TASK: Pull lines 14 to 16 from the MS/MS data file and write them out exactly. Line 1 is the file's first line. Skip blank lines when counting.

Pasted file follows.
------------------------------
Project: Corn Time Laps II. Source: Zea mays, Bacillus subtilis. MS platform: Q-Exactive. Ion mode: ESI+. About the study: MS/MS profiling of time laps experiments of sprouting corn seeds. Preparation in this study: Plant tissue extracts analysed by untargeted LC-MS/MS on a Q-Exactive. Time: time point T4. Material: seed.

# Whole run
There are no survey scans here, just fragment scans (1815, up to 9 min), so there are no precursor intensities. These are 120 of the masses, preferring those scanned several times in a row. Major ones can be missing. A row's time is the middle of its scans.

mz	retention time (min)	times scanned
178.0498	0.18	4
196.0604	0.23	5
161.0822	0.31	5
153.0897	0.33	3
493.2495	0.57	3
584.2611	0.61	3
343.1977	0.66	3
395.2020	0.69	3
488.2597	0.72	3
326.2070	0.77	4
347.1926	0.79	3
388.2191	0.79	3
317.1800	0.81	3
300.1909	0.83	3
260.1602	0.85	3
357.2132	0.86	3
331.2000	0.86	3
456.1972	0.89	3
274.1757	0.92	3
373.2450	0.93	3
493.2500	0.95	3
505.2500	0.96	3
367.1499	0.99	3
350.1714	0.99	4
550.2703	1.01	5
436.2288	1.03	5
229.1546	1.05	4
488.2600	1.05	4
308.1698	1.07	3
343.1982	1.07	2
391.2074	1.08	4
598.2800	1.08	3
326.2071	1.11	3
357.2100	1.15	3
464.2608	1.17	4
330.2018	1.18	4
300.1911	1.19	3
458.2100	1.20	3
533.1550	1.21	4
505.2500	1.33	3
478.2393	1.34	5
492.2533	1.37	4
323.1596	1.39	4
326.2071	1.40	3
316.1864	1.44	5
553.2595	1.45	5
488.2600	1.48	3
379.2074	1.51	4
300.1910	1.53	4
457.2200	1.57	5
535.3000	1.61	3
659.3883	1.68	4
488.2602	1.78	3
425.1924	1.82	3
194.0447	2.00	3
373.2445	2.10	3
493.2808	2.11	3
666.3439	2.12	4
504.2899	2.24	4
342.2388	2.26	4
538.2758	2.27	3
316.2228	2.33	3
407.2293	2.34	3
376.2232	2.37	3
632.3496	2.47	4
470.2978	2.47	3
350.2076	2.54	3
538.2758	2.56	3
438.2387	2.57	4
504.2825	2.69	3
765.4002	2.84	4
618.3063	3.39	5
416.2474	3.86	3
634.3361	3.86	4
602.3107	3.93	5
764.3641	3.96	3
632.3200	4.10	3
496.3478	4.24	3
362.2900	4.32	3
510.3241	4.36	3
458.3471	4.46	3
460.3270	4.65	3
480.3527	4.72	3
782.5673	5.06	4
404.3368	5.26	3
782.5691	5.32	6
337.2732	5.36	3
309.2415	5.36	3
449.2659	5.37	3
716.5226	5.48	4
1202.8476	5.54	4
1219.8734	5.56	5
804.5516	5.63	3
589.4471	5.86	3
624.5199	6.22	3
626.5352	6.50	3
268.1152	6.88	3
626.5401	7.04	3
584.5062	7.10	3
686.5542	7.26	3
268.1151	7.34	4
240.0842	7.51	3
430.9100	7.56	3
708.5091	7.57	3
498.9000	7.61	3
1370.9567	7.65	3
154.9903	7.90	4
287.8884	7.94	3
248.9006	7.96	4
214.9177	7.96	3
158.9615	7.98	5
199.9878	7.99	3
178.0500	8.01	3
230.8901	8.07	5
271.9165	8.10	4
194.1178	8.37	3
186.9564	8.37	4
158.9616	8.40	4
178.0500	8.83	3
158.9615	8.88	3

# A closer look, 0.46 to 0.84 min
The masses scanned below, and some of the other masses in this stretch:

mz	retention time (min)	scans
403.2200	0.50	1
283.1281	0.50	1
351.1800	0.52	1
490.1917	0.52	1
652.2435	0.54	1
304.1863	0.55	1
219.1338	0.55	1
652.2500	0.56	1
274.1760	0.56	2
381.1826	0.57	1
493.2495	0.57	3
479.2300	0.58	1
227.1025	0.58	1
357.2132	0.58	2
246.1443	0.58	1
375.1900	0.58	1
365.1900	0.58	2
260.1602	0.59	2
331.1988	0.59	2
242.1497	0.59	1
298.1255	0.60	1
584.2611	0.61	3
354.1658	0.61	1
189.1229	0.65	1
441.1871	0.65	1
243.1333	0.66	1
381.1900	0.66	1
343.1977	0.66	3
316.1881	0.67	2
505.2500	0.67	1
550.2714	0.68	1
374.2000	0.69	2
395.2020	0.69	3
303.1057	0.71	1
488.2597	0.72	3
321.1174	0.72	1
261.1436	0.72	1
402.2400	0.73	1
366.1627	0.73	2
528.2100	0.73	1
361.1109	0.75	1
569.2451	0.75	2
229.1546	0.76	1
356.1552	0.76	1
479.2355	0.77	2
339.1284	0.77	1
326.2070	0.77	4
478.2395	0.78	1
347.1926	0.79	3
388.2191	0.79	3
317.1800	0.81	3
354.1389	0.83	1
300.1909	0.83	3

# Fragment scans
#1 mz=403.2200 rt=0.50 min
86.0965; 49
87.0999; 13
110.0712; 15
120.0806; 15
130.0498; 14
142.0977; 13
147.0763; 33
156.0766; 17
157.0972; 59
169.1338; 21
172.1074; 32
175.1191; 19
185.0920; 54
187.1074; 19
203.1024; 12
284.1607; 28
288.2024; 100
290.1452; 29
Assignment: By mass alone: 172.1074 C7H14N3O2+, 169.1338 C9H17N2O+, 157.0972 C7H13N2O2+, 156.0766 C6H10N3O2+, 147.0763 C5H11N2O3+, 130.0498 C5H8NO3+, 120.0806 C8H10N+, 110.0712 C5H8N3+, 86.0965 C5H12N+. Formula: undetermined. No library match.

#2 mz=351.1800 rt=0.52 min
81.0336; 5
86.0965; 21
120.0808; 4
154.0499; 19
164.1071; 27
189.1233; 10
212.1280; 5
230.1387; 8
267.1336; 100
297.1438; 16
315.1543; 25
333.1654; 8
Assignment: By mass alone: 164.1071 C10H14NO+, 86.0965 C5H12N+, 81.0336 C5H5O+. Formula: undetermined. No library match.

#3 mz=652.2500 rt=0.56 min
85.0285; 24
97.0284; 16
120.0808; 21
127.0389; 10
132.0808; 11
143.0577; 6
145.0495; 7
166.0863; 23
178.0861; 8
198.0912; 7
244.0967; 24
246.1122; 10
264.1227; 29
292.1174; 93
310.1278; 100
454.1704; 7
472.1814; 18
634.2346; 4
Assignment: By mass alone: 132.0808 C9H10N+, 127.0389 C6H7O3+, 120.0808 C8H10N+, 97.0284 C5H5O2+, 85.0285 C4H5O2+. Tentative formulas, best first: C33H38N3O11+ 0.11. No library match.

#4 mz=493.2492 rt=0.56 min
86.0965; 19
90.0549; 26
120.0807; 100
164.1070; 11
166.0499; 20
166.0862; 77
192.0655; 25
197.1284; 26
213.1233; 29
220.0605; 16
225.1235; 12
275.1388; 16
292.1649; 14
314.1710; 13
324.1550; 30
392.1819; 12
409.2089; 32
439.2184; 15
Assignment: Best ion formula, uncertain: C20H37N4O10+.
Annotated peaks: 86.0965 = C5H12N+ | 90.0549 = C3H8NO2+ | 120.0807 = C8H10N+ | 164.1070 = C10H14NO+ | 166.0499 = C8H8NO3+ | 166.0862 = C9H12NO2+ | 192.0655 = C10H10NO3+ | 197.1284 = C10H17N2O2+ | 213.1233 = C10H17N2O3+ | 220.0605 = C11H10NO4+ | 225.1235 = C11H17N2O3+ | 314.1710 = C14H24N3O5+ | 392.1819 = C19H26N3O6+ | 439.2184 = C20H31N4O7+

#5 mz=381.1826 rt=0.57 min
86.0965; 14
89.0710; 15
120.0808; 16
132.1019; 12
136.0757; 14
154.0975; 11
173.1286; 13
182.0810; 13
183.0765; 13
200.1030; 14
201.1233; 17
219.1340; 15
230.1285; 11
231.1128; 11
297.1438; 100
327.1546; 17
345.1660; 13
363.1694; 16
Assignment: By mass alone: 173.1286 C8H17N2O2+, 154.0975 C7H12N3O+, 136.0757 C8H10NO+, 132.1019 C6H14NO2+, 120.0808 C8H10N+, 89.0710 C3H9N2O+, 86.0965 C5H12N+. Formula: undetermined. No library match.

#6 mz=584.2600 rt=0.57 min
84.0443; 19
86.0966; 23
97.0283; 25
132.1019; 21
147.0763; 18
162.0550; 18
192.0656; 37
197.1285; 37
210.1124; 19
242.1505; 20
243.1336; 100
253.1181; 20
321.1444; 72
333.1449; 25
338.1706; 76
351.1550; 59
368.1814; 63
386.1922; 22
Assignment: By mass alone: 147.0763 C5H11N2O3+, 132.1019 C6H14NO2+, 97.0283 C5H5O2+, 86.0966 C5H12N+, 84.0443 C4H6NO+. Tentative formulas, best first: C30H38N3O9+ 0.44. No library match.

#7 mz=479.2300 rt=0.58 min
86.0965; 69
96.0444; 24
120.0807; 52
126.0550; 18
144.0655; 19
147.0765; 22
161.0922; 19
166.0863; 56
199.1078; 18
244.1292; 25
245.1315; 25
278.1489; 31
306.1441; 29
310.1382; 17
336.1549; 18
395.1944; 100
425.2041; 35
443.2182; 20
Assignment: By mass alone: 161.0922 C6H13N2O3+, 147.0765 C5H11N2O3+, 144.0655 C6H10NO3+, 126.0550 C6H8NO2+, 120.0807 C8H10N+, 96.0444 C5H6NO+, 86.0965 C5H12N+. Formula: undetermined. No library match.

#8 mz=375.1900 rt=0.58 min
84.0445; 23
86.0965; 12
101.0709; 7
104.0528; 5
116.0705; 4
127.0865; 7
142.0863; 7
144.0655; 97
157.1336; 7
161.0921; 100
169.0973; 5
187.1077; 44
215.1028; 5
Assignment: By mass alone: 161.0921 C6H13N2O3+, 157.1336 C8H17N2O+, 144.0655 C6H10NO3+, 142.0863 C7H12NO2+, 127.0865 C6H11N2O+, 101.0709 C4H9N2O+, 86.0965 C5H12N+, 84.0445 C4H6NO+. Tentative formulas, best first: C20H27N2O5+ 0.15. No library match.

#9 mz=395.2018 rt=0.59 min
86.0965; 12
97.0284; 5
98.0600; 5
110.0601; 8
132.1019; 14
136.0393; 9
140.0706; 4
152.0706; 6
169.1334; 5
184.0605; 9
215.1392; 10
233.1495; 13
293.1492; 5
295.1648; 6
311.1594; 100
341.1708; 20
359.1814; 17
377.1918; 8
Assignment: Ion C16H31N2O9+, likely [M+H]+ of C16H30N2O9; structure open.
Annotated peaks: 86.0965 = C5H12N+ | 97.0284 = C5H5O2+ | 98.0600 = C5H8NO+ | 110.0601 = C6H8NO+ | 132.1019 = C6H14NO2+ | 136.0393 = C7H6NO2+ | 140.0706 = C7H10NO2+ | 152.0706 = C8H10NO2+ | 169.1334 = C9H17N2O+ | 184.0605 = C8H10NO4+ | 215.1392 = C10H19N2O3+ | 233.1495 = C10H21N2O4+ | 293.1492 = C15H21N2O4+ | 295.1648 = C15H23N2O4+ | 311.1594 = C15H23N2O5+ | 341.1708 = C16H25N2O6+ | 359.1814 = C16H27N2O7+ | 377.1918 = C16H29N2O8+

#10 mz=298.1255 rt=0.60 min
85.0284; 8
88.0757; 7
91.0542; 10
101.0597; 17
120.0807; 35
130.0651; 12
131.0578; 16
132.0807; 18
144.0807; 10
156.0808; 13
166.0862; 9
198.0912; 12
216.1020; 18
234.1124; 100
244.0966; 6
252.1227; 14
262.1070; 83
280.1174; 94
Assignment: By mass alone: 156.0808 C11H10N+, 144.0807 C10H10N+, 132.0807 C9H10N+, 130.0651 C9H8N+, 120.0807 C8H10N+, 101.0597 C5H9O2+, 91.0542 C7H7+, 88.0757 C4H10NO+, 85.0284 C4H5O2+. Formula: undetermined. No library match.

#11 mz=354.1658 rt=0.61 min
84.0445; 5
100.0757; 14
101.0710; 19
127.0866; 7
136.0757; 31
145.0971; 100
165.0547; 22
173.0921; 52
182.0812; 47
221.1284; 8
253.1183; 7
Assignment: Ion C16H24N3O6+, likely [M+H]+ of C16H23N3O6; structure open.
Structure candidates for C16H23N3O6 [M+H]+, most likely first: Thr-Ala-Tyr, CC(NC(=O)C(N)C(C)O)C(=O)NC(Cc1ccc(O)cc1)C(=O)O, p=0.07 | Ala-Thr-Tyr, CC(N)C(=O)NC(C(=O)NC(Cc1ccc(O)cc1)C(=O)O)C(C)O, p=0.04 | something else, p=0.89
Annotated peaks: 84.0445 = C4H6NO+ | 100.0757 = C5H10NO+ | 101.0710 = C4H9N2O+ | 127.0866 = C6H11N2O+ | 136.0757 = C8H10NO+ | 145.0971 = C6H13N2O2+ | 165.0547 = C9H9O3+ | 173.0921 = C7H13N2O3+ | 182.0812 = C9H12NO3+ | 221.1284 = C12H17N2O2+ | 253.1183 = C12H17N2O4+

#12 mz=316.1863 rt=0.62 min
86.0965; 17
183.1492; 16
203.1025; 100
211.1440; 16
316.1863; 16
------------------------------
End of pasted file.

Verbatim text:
326.2070	0.77	4
347.1926	0.79	3
388.2191	0.79	3